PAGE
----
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EU must raise human rights and reciprocal access to Tibet at China summit

By International Campaign for Tibet|June 19, 2020. Read original news here.

File image of the EU and China's flags/savetibet.orgFile image of the hoisted flags of the EU and China/savetibet.org

Brussels – As the European Union prepares to hold its annual summit with China next week, the International Campaign for Tibet urges its leaders to use this opportunity to demand concrete improvements on human rights in Tibet and to reiterate at the highest level their call for reciprocal access to Tibet.

This year’s EU-China Summit, initially scheduled for March, was postponed due to the COVID-19 pandemic and will take place June 22 via videoconference, High Representative of the Union for Foreign Affairs and Security Policy Josep Borrell announced Monday.

“This summit represents an opportunity for the EU to show it is serious about standing up to China, not only when it comes to defending its own interests but also when it comes to promoting the values on which it is founded,” ICT’s EU Policy Director Vincent Metten said. “During this meeting, it is crucial that EU leaders challenge China more forcefully on its human rights record, including by demanding an end to its repression against the Tibetan people and insisting on the EU’s previous call for China to allow free access to Tibet for European journalists, diplomats, parliamentarians and citizens, based on the principle of reciprocity.”

In the last few months, and in particular since the COVID-19 crisis started, the EU has shown a more confident attitude in pushing back against China’s disinformation and ‘divide and conquer attitude in Europe. On June 10, in a communication on “Tackling COVID-19 disinformation,” Borrell and European Commission Vice President Věra Jourová named and shamed China for its role in propagating coronavirus-related fake news.

In a recent contribution in several newspapers, Borrell also argued that EU-China relations were undergoing change, and that the focus of the relationship should be on “trust, transparency and reciprocity.” Germany, which is preparing to take up the rotating Presidency of the Council of the EU from July 1, also reportedly signaled it will push for a tougher EU line toward China, adding language to a draft document that would see a stronger demand for “reciprocity” and a new emphasis on “values.” ICT hopes this will also apply to human rights and Tibet.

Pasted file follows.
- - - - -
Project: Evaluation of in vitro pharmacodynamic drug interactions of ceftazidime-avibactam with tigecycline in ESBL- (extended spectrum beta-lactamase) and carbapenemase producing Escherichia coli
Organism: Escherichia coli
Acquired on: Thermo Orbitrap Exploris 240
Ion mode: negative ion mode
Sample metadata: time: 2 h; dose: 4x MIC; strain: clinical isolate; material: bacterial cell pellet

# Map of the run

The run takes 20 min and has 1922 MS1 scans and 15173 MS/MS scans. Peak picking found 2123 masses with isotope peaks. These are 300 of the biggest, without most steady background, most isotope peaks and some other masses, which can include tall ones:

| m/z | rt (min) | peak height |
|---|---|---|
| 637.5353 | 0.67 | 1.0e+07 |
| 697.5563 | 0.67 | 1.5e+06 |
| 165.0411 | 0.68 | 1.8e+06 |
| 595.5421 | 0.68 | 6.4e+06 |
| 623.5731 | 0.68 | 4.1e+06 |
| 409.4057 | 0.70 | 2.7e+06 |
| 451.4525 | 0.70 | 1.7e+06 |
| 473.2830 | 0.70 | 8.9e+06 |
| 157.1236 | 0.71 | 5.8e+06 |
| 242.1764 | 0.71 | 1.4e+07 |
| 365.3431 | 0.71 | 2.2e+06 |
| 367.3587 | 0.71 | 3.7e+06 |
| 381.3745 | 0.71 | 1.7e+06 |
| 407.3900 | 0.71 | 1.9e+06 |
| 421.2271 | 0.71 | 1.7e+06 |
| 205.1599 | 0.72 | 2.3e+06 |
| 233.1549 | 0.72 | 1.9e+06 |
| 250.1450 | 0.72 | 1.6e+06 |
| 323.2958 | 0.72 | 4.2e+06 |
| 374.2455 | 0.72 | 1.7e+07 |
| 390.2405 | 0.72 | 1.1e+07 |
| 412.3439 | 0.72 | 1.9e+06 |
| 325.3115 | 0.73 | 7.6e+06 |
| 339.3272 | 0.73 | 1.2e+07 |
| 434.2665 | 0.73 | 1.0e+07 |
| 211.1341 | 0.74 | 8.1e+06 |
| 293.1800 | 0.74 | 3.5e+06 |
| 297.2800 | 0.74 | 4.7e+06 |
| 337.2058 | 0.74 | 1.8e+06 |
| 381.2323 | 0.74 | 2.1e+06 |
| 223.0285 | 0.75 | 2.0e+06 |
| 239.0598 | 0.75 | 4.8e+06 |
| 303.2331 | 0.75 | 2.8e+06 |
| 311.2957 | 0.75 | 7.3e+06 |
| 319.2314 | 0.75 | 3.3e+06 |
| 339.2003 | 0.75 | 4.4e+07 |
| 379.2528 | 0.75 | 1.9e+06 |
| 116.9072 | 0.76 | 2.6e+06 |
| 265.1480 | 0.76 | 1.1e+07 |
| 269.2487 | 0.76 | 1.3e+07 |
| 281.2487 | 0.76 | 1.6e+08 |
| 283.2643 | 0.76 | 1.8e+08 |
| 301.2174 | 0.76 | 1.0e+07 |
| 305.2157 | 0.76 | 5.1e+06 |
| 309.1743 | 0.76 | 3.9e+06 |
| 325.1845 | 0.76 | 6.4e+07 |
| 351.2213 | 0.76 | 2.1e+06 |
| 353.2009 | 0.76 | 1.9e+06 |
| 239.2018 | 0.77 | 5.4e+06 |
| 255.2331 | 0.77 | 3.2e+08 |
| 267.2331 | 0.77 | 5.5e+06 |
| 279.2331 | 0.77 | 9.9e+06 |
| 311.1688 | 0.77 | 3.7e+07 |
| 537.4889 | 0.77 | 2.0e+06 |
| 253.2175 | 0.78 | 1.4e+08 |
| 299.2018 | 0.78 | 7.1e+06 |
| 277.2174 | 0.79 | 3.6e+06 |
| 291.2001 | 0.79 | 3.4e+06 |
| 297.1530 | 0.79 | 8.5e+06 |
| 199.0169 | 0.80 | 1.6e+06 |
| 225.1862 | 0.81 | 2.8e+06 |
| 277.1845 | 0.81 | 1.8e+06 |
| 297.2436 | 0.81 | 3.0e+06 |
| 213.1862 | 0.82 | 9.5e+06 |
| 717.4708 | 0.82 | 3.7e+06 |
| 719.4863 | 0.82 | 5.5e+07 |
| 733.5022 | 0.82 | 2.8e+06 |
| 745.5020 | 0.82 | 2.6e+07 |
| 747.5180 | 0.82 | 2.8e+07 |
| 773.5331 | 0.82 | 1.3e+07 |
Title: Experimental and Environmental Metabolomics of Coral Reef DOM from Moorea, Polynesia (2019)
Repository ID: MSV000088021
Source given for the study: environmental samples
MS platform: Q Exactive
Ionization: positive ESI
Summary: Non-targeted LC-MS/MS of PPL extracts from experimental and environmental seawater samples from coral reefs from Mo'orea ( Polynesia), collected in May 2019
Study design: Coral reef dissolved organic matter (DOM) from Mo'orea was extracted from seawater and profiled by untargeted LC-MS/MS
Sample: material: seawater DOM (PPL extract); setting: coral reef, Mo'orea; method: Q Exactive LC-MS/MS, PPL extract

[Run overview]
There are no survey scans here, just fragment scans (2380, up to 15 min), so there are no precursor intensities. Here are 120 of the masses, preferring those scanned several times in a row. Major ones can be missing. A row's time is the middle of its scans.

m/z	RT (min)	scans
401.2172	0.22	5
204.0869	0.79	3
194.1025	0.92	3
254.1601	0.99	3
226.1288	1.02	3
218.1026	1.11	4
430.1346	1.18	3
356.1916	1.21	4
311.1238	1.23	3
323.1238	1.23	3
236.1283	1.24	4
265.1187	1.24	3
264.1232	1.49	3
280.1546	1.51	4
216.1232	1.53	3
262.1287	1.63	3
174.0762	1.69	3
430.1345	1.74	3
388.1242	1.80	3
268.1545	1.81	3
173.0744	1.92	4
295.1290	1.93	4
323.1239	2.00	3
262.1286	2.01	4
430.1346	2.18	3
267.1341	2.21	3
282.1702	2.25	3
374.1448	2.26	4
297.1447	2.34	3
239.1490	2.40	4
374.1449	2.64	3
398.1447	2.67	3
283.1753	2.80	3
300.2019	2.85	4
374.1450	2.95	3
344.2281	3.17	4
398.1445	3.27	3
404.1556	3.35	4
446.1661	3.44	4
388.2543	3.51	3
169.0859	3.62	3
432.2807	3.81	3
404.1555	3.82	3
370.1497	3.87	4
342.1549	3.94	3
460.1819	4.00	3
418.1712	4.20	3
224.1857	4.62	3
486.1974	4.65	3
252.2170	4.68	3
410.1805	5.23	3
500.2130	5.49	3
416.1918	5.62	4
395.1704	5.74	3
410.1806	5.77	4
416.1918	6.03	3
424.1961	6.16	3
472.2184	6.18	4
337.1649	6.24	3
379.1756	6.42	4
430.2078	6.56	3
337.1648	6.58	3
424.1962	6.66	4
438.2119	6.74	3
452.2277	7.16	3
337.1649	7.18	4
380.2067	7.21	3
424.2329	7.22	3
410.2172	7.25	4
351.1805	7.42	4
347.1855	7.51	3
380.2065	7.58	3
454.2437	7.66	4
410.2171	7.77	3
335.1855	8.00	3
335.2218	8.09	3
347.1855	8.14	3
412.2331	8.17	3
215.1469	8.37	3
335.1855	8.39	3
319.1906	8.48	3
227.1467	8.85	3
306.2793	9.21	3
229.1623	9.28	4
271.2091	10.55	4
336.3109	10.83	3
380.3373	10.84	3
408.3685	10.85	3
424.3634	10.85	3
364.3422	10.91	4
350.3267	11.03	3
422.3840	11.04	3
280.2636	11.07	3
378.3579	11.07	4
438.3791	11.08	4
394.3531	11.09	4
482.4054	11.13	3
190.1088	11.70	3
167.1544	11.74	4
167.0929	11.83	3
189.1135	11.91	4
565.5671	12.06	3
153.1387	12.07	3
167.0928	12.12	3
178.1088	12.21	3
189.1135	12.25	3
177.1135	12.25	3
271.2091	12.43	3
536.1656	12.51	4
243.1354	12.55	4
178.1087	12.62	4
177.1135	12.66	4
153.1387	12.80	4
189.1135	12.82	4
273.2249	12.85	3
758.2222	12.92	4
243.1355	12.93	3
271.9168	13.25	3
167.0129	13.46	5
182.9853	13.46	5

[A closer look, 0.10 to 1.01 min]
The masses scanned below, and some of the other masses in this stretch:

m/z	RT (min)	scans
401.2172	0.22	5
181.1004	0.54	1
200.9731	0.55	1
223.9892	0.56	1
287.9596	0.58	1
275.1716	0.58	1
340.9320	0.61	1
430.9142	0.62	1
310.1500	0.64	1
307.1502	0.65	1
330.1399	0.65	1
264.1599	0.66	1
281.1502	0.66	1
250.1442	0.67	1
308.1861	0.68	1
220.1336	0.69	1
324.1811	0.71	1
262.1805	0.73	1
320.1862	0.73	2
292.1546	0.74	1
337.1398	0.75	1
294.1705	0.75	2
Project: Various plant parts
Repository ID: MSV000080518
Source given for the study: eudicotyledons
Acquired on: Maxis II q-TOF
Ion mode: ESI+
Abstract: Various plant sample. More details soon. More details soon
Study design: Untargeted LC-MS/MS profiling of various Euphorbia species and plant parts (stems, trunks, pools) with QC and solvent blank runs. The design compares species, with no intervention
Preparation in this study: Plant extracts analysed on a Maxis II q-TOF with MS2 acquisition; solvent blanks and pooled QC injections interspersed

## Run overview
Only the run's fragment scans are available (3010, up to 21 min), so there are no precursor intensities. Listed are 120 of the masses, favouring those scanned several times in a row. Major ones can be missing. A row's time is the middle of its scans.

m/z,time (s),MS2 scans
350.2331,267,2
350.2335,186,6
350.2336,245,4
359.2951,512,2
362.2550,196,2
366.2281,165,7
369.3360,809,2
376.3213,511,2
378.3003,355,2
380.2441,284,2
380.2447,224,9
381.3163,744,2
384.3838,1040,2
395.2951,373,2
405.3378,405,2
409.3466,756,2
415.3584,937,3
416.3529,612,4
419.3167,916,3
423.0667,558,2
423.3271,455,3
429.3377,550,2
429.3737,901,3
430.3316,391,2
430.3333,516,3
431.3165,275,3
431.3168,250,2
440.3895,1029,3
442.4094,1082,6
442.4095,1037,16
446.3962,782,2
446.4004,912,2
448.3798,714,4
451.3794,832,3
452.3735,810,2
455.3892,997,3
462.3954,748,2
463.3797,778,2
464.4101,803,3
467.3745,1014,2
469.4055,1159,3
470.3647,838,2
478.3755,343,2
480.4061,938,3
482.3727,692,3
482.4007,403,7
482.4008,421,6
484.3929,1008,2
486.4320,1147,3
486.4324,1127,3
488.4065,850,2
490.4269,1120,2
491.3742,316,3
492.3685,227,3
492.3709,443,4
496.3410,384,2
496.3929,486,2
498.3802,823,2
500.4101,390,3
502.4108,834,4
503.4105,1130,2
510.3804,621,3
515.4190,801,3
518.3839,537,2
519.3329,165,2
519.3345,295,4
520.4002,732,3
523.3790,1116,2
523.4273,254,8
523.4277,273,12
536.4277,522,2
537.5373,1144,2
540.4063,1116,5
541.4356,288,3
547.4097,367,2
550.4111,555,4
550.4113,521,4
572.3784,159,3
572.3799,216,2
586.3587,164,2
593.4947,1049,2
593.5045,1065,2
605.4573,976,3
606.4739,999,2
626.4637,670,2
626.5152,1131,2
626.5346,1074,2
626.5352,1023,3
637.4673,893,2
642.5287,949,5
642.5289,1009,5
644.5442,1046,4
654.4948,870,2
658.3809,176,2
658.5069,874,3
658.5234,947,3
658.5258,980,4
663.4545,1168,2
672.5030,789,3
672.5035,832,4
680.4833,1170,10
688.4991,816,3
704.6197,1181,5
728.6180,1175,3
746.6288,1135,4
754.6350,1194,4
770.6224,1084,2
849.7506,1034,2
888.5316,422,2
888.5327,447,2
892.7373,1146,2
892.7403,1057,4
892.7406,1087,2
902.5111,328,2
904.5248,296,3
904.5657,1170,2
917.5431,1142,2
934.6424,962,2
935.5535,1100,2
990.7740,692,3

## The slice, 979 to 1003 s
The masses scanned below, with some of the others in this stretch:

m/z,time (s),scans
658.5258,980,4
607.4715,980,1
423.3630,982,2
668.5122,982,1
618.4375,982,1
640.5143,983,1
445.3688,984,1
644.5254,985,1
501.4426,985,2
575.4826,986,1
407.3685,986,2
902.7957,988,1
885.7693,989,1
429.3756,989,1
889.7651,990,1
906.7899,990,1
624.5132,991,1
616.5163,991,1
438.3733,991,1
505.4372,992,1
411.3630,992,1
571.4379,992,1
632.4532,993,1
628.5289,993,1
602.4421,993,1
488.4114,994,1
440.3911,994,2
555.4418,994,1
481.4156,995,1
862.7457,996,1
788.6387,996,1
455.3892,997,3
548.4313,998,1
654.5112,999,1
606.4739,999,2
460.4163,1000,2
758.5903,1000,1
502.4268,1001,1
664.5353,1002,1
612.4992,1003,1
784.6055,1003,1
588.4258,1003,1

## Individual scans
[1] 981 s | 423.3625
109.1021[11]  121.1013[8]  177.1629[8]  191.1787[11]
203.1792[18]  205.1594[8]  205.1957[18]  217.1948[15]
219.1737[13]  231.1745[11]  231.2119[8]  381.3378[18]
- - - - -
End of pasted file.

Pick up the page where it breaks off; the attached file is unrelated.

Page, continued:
A week ahead of the summit, 21 members of the European Parliament and 36 members of National Parliaments from 19 European countries published an opinion piece in several European media outlets calling on EU member states and the EU to pass their own versions of the US Reciprocal Access to Tibet Act to send Beijing a message that its unfair treatment of Europeans—as well as its isolation of the Tibetan people—is no longer acceptable.

The human rights situation in Tibet remains deeply concerning as China has strengthened its repressive policies. Tibet has effectively been turned into a police state, with control and surveillance measures developed there now replicated in Xinjiang, the region where China has reportedly detained more than 1 million Uyghurs and other Muslims in mass internment camps. As Beijing has blocked access to Tibet, the situation on the ground in Tibet has become a muted crisis. At stake is the survival of Tibetan culture, language and religion and eventually of Tibetans as a distinct people altogether.